New York’s texting laws establish the harshest penalties for young drivers, but research suggests texting is more dangerous for experienced older drivers.
Distracted driving is a significant problem among young drivers across the U.S., including those in New York City. According to CBS News, drivers under age 20 suffer more deadly distraction-related car crashes than drivers in any other age group. Given these statistics, many people may believe distracted driving is primarily a concern for younger drivers. New research, however, suggests that distractions such as texting are actually more dangerous for older and more experienced drivers.
A distinct type of distraction
In a recent study, Wayne State University researchers had 50 participants of various ages perform a driving simulation. Researchers used one hand to steer while composing texts with the other hand. Overall, half of the participants drifted out of their lanes at least one time. Surprisingly, researchers found that age could predict a driver’s risk of doing so:
- Participants between ages 18 and 24 had the lowest risk; just 25 percent of these drivers crossed into other lanes.
- Among participants between ages 25 and 34, the proportion of drivers who left their lanes rose to 40 percent.
- A significant 80 percent of drivers between ages 35 and 44 drifted from their lanes at least once.
- All drivers between ages 45 and 59 failed to stay in the appropriate lane for the entire simulation.
Researchers think this may be the case because older drivers must spend more time looking at their phones when texting. Texting may also create a fairly unique type of distraction that older drivers are less able to handle, despite their experience. For instance, the cognitive demands associated with simultaneously texting and driving may be overwhelming for older adults.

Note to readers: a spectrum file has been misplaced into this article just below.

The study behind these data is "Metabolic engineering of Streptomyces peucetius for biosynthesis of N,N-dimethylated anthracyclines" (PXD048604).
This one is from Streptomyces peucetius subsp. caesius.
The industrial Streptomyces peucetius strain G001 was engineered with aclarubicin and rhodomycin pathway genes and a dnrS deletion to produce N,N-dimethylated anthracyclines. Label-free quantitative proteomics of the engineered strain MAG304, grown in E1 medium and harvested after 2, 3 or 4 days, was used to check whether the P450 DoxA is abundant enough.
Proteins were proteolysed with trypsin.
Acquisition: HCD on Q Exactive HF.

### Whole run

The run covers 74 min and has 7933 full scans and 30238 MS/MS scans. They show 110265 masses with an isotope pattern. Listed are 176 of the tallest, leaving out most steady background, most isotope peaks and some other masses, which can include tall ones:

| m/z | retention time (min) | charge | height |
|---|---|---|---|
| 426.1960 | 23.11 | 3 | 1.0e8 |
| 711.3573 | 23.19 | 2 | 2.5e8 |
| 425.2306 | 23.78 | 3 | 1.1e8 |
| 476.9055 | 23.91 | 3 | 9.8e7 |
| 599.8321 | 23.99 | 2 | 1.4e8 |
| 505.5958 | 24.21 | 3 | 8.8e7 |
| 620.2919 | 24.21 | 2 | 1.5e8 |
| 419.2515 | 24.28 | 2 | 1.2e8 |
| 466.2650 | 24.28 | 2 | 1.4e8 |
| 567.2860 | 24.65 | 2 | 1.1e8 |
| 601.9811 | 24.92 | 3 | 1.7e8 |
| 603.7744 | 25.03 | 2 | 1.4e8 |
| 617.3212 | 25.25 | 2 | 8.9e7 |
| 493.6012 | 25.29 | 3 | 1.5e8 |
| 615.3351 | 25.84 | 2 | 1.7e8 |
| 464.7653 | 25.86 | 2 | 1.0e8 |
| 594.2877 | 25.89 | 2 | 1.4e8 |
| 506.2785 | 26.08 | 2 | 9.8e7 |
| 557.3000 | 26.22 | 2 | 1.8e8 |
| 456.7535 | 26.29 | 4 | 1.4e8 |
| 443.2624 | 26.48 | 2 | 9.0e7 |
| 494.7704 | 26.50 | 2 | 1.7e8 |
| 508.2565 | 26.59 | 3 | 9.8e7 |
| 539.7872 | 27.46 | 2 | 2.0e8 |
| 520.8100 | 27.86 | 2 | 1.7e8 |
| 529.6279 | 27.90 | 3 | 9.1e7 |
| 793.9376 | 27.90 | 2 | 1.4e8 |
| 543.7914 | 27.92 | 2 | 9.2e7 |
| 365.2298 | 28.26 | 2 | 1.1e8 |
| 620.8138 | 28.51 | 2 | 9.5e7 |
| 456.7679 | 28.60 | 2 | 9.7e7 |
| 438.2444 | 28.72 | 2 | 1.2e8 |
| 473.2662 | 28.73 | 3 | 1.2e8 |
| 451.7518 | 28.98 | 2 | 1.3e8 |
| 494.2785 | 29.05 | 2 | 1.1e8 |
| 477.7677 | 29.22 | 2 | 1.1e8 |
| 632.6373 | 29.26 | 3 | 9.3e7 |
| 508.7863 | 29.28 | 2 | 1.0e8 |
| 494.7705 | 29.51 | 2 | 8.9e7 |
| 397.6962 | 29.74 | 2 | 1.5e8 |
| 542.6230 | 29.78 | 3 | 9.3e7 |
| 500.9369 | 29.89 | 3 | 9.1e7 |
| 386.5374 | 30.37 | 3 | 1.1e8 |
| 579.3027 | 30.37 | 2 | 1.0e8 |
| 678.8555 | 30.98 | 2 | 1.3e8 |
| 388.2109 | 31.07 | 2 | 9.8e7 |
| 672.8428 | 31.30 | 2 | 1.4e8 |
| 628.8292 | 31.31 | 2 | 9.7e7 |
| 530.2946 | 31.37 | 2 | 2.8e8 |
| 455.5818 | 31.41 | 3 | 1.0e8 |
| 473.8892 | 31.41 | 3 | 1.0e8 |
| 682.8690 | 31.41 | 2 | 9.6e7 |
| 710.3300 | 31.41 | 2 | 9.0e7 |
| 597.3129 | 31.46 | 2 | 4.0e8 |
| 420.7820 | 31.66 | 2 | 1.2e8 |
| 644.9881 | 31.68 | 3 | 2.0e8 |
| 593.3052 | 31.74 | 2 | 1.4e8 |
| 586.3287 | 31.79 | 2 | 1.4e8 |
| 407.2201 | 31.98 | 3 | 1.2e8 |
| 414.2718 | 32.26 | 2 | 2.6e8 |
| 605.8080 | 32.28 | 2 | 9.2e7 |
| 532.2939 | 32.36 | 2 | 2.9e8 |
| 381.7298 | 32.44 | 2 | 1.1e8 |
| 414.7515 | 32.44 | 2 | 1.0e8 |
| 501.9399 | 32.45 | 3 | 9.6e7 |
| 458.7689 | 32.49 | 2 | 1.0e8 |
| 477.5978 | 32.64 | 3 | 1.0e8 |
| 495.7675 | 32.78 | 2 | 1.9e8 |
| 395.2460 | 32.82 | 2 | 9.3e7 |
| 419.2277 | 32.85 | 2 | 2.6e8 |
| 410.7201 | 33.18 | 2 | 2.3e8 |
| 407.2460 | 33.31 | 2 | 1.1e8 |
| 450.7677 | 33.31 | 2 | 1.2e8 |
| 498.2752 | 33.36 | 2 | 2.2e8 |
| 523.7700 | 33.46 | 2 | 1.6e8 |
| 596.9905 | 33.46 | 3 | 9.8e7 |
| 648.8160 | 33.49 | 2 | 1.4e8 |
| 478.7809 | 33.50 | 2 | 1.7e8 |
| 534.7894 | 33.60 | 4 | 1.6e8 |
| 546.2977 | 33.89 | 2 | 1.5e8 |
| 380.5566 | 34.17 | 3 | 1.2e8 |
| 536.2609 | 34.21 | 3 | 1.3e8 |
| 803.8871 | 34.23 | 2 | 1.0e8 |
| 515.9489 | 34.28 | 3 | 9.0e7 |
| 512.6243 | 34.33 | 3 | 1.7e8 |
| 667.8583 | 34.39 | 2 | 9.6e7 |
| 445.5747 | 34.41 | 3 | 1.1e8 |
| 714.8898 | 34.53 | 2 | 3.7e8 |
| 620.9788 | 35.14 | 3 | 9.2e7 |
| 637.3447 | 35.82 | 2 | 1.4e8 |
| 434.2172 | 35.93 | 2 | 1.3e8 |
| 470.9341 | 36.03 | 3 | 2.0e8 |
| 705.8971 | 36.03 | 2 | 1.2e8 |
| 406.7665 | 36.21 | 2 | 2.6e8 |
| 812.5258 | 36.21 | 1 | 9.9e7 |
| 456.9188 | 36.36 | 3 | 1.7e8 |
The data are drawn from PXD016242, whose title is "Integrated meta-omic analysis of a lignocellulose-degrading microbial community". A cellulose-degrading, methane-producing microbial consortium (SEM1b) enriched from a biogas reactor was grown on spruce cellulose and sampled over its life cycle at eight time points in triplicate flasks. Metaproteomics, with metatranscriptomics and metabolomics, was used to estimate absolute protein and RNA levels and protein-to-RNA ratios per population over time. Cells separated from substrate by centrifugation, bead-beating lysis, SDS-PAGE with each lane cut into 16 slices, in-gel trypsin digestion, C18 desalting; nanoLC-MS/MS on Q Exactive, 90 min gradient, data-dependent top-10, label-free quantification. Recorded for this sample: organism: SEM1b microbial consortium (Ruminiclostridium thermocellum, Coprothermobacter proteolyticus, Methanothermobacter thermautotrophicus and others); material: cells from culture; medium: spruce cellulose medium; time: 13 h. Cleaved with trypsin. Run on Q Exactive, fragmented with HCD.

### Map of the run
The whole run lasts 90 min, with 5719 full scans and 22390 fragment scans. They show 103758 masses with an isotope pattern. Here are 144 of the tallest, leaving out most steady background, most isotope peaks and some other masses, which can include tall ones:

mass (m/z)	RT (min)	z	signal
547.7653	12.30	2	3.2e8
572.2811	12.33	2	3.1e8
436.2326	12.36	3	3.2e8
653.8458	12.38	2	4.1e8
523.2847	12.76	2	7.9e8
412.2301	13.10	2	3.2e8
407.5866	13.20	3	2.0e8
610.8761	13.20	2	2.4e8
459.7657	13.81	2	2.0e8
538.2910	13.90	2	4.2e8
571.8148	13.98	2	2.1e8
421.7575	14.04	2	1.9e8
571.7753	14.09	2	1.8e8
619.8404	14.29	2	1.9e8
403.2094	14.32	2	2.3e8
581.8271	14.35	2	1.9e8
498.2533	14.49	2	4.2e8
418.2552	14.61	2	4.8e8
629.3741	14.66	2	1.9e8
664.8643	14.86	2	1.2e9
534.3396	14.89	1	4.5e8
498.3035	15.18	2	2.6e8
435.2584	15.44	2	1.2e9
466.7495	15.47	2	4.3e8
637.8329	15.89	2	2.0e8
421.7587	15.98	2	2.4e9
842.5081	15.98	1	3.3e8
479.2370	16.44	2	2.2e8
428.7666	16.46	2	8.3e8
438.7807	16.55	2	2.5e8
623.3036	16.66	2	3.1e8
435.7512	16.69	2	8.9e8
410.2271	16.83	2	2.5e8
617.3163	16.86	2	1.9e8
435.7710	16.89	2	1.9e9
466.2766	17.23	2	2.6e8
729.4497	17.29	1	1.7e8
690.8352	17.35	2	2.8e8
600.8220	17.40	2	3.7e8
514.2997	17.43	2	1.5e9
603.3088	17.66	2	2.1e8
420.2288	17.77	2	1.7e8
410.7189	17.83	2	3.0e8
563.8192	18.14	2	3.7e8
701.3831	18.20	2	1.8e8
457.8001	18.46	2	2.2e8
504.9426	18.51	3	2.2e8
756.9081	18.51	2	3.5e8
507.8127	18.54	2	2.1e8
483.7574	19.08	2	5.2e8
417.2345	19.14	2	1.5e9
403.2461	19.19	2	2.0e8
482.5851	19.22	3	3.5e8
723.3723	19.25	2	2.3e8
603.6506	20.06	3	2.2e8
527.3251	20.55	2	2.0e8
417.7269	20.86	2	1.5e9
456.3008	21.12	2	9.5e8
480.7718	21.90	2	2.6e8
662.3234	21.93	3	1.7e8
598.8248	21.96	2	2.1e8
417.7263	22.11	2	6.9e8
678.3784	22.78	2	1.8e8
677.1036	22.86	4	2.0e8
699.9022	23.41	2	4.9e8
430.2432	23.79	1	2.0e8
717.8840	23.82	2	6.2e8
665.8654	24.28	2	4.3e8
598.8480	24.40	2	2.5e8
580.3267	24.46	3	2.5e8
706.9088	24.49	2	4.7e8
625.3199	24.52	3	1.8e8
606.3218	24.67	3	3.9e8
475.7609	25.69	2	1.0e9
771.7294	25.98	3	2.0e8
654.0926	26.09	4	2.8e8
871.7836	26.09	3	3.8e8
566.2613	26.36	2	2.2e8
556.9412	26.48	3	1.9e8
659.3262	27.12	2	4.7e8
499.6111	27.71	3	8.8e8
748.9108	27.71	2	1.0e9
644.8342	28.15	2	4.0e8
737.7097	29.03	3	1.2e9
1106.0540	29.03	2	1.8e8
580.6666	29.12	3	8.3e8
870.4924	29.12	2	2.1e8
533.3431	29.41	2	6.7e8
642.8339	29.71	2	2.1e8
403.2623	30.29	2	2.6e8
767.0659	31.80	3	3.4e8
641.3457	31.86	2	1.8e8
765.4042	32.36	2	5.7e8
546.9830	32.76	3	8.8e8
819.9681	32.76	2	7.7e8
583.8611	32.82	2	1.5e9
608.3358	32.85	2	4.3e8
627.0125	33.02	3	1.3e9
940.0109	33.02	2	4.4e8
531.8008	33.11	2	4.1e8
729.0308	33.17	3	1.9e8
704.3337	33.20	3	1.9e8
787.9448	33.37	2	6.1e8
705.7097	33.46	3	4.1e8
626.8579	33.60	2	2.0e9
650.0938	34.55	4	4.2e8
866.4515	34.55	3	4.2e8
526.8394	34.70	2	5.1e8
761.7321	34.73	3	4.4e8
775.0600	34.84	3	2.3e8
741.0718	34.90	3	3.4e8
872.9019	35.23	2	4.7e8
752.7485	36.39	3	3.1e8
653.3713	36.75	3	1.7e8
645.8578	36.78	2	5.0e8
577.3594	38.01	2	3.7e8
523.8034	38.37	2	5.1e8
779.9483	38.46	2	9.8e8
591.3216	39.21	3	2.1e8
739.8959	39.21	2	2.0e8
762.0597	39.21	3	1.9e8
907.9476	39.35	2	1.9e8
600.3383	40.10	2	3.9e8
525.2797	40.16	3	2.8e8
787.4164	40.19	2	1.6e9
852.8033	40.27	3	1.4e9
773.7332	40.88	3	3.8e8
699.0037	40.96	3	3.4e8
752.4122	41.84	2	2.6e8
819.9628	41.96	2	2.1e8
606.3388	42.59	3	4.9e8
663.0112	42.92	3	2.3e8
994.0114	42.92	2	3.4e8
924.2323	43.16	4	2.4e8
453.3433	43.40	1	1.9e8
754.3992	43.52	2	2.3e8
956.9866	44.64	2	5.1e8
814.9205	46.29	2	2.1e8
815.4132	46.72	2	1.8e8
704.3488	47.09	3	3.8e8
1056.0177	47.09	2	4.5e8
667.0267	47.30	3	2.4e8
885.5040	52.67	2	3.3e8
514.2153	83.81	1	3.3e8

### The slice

Harmful age-based biases
The study’s researchers note that these results are surprising, since many people believe texting is less risky for experienced drivers. Safety campaigns and state laws directed at young or novice drivers reflect this widespread bias.
For example, in New York, drivers who are under age 21 face strict penalties for texting while driving. According to the New York State Department of Motor Vehicles, a first-time conviction results in a 120-day license or learner’s permit suspension. Drivers who have two convictions within ten months face license revocation lasting for one year. In contrast, adult drivers only are subject to fines and the addition of license points, even after multiple offenses.
The study findings suggest that texting is dangerous for every driver and may become more risky with age. Even if texting is less widely reported among older drivers, when these drivers do text, the consequences may be much more severe. This means that texting laws focusing primarily on younger drivers may leave motorists in danger of distraction-related accidents.
Accountability for distracted driving
Distracted drivers of any age may be found negligent if they cause other people harm because of their inattention. People who have been injured because of a distracted driver’s recklessness should consider speaking with an attorney. An attorney may be able to explain a victim’s rights and potential means of recourse.